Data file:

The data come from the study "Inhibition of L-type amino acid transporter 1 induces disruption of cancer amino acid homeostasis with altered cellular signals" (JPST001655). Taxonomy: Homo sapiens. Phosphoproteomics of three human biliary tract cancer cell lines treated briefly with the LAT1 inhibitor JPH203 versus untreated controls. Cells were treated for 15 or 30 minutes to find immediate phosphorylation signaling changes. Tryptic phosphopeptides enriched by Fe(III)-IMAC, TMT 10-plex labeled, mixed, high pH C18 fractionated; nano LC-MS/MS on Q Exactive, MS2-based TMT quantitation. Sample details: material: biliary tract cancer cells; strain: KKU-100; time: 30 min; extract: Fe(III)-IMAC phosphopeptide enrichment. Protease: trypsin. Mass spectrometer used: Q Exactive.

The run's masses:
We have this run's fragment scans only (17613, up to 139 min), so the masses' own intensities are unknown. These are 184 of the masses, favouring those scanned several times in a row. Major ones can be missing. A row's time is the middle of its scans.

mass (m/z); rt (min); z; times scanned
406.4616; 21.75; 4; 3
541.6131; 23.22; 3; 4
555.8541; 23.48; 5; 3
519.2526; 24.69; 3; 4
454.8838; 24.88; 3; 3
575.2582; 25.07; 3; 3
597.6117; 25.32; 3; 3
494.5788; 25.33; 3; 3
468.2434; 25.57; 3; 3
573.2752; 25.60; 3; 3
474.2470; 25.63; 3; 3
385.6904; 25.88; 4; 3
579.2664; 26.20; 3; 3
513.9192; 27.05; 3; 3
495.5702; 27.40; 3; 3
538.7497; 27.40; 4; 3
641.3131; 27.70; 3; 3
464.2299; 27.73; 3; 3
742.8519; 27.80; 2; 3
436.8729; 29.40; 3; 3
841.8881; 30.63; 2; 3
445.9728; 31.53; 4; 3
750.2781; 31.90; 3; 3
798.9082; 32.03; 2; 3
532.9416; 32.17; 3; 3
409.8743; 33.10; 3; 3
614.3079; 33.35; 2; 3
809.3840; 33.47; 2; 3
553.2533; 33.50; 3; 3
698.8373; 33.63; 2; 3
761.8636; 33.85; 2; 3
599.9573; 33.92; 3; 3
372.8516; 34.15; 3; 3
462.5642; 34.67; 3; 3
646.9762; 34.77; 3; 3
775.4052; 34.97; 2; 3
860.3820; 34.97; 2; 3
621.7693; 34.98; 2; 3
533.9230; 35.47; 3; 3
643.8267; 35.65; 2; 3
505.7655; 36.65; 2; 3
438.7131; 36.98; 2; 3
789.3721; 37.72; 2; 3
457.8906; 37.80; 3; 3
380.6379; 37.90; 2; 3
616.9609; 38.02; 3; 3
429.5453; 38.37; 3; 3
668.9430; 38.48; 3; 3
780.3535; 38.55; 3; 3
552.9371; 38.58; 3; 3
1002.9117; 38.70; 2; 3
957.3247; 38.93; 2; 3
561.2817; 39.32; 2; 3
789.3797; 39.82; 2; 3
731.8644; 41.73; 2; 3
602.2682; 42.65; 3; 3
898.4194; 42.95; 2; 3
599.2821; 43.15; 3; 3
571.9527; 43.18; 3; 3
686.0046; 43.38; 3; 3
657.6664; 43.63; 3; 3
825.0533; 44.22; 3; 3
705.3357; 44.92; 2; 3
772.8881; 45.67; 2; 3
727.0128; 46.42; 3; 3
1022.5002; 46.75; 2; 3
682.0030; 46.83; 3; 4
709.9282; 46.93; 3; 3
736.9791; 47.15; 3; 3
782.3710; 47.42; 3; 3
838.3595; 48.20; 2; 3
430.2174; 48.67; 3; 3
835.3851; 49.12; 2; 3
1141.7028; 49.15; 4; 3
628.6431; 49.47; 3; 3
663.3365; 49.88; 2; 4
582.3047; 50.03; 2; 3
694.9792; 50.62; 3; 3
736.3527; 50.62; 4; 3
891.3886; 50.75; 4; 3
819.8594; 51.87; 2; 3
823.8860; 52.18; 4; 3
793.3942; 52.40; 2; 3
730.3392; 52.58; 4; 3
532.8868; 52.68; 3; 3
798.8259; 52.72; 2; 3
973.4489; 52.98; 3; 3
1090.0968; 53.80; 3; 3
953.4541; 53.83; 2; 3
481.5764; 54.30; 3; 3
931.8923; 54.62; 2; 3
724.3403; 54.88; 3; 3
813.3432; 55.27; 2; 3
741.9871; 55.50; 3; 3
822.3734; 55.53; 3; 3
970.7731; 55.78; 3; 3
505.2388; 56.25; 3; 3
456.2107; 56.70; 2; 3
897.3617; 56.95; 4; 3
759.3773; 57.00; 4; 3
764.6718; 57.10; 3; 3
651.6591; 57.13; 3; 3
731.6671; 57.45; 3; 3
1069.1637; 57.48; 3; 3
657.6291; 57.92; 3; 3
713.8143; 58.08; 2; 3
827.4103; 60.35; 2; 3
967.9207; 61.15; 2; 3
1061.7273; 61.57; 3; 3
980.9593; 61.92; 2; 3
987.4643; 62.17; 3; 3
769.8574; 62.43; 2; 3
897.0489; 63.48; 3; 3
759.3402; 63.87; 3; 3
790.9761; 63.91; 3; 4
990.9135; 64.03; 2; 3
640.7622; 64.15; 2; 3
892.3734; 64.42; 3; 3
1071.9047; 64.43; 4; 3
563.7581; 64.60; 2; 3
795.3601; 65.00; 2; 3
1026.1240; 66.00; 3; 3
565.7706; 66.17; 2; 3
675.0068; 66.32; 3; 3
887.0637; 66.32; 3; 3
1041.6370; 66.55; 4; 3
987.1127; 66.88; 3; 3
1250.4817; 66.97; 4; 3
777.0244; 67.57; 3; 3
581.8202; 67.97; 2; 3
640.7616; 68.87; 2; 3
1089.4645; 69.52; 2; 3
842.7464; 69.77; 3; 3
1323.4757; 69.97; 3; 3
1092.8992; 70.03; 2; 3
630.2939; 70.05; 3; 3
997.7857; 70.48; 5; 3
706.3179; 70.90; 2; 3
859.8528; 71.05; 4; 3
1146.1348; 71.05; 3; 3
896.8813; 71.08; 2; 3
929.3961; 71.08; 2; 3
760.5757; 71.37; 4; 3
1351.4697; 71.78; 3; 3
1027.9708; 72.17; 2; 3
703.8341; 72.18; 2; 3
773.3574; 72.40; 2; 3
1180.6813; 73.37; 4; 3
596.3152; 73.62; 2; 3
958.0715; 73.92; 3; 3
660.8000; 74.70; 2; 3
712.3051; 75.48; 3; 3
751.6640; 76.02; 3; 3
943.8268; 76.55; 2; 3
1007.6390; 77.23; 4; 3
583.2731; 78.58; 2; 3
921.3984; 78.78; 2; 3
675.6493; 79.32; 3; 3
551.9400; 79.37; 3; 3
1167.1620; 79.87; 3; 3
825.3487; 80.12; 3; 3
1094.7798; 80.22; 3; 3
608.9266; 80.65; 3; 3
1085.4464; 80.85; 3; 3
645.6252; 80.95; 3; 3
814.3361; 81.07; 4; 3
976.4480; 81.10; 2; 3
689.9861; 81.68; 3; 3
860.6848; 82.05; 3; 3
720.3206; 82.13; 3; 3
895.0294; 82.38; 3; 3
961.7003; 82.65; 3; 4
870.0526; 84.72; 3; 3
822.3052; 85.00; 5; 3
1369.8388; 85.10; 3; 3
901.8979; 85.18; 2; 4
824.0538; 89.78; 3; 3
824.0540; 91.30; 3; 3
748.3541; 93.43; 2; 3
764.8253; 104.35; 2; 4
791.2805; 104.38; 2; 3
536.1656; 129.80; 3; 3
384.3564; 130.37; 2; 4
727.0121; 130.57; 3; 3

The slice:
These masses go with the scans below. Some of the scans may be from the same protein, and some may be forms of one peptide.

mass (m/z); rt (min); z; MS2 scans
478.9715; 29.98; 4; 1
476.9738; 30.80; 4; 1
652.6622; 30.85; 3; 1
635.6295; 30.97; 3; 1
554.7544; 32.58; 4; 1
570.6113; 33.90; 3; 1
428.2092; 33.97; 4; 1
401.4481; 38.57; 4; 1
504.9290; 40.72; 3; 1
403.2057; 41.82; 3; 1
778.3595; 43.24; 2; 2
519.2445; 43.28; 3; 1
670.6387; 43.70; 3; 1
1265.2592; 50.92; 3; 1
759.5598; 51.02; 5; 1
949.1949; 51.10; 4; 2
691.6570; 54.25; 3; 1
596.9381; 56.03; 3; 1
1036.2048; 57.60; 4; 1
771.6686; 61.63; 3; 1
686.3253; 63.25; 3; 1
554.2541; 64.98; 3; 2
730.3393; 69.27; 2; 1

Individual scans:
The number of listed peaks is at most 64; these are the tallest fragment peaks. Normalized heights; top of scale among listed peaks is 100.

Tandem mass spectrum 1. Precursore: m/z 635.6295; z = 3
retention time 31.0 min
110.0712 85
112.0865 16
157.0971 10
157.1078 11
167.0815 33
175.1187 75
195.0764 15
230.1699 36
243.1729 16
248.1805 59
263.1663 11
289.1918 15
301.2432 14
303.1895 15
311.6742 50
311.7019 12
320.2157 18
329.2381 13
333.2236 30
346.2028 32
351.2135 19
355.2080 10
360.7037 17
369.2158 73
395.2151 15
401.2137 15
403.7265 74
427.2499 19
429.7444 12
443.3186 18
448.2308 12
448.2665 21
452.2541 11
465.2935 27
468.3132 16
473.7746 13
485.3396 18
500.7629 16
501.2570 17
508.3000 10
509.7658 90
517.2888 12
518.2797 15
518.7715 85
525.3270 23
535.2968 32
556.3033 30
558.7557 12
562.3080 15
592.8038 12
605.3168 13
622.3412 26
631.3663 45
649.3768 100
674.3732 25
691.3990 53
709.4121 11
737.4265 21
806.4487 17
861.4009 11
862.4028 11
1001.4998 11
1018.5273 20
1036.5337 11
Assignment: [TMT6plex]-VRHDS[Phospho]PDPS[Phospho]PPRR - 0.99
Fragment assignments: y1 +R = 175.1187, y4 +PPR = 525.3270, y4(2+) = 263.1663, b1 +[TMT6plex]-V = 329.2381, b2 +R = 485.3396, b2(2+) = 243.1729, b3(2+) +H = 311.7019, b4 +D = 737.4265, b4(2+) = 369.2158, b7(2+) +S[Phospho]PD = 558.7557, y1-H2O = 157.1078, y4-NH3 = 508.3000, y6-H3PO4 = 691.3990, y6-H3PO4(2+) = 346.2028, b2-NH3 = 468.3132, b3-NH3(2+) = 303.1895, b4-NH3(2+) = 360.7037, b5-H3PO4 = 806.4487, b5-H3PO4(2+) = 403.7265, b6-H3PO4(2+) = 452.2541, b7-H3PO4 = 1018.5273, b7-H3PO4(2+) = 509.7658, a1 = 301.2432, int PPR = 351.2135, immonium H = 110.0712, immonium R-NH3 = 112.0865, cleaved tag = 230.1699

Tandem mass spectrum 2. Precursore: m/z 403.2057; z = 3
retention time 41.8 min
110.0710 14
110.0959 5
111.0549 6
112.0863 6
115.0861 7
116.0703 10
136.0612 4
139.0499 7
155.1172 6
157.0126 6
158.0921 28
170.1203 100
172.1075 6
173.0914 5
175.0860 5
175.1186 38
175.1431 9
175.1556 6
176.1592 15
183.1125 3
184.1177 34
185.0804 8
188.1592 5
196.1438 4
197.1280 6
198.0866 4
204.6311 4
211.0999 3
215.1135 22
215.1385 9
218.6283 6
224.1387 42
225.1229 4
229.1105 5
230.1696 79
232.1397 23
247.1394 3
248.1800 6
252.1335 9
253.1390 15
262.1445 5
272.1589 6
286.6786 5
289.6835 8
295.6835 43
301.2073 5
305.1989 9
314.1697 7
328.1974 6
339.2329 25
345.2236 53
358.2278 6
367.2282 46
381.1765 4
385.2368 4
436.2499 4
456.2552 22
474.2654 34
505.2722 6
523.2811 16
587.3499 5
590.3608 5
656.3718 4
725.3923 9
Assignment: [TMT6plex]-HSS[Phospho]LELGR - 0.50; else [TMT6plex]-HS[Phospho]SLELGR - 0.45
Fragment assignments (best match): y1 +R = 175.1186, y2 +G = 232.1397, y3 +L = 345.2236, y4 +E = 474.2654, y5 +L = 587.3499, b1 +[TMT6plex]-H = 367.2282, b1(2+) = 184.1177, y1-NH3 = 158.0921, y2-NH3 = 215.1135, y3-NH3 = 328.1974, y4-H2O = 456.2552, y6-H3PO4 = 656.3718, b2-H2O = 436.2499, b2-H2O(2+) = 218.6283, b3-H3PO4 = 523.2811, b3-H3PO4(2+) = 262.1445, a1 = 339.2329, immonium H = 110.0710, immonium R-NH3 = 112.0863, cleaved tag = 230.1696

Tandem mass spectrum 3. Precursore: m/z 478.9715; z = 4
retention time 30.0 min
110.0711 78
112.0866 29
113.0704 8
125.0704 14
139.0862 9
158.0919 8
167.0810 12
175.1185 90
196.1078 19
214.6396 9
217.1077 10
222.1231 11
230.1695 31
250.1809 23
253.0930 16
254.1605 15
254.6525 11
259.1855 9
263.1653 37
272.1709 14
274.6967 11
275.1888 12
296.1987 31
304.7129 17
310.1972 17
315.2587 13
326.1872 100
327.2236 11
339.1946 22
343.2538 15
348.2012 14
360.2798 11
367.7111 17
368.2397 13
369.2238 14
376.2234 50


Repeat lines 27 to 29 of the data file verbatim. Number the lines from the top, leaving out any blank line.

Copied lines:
750.2781; 31.90; 3; 3
798.9082; 32.03; 2; 3
532.9416; 32.17; 3; 3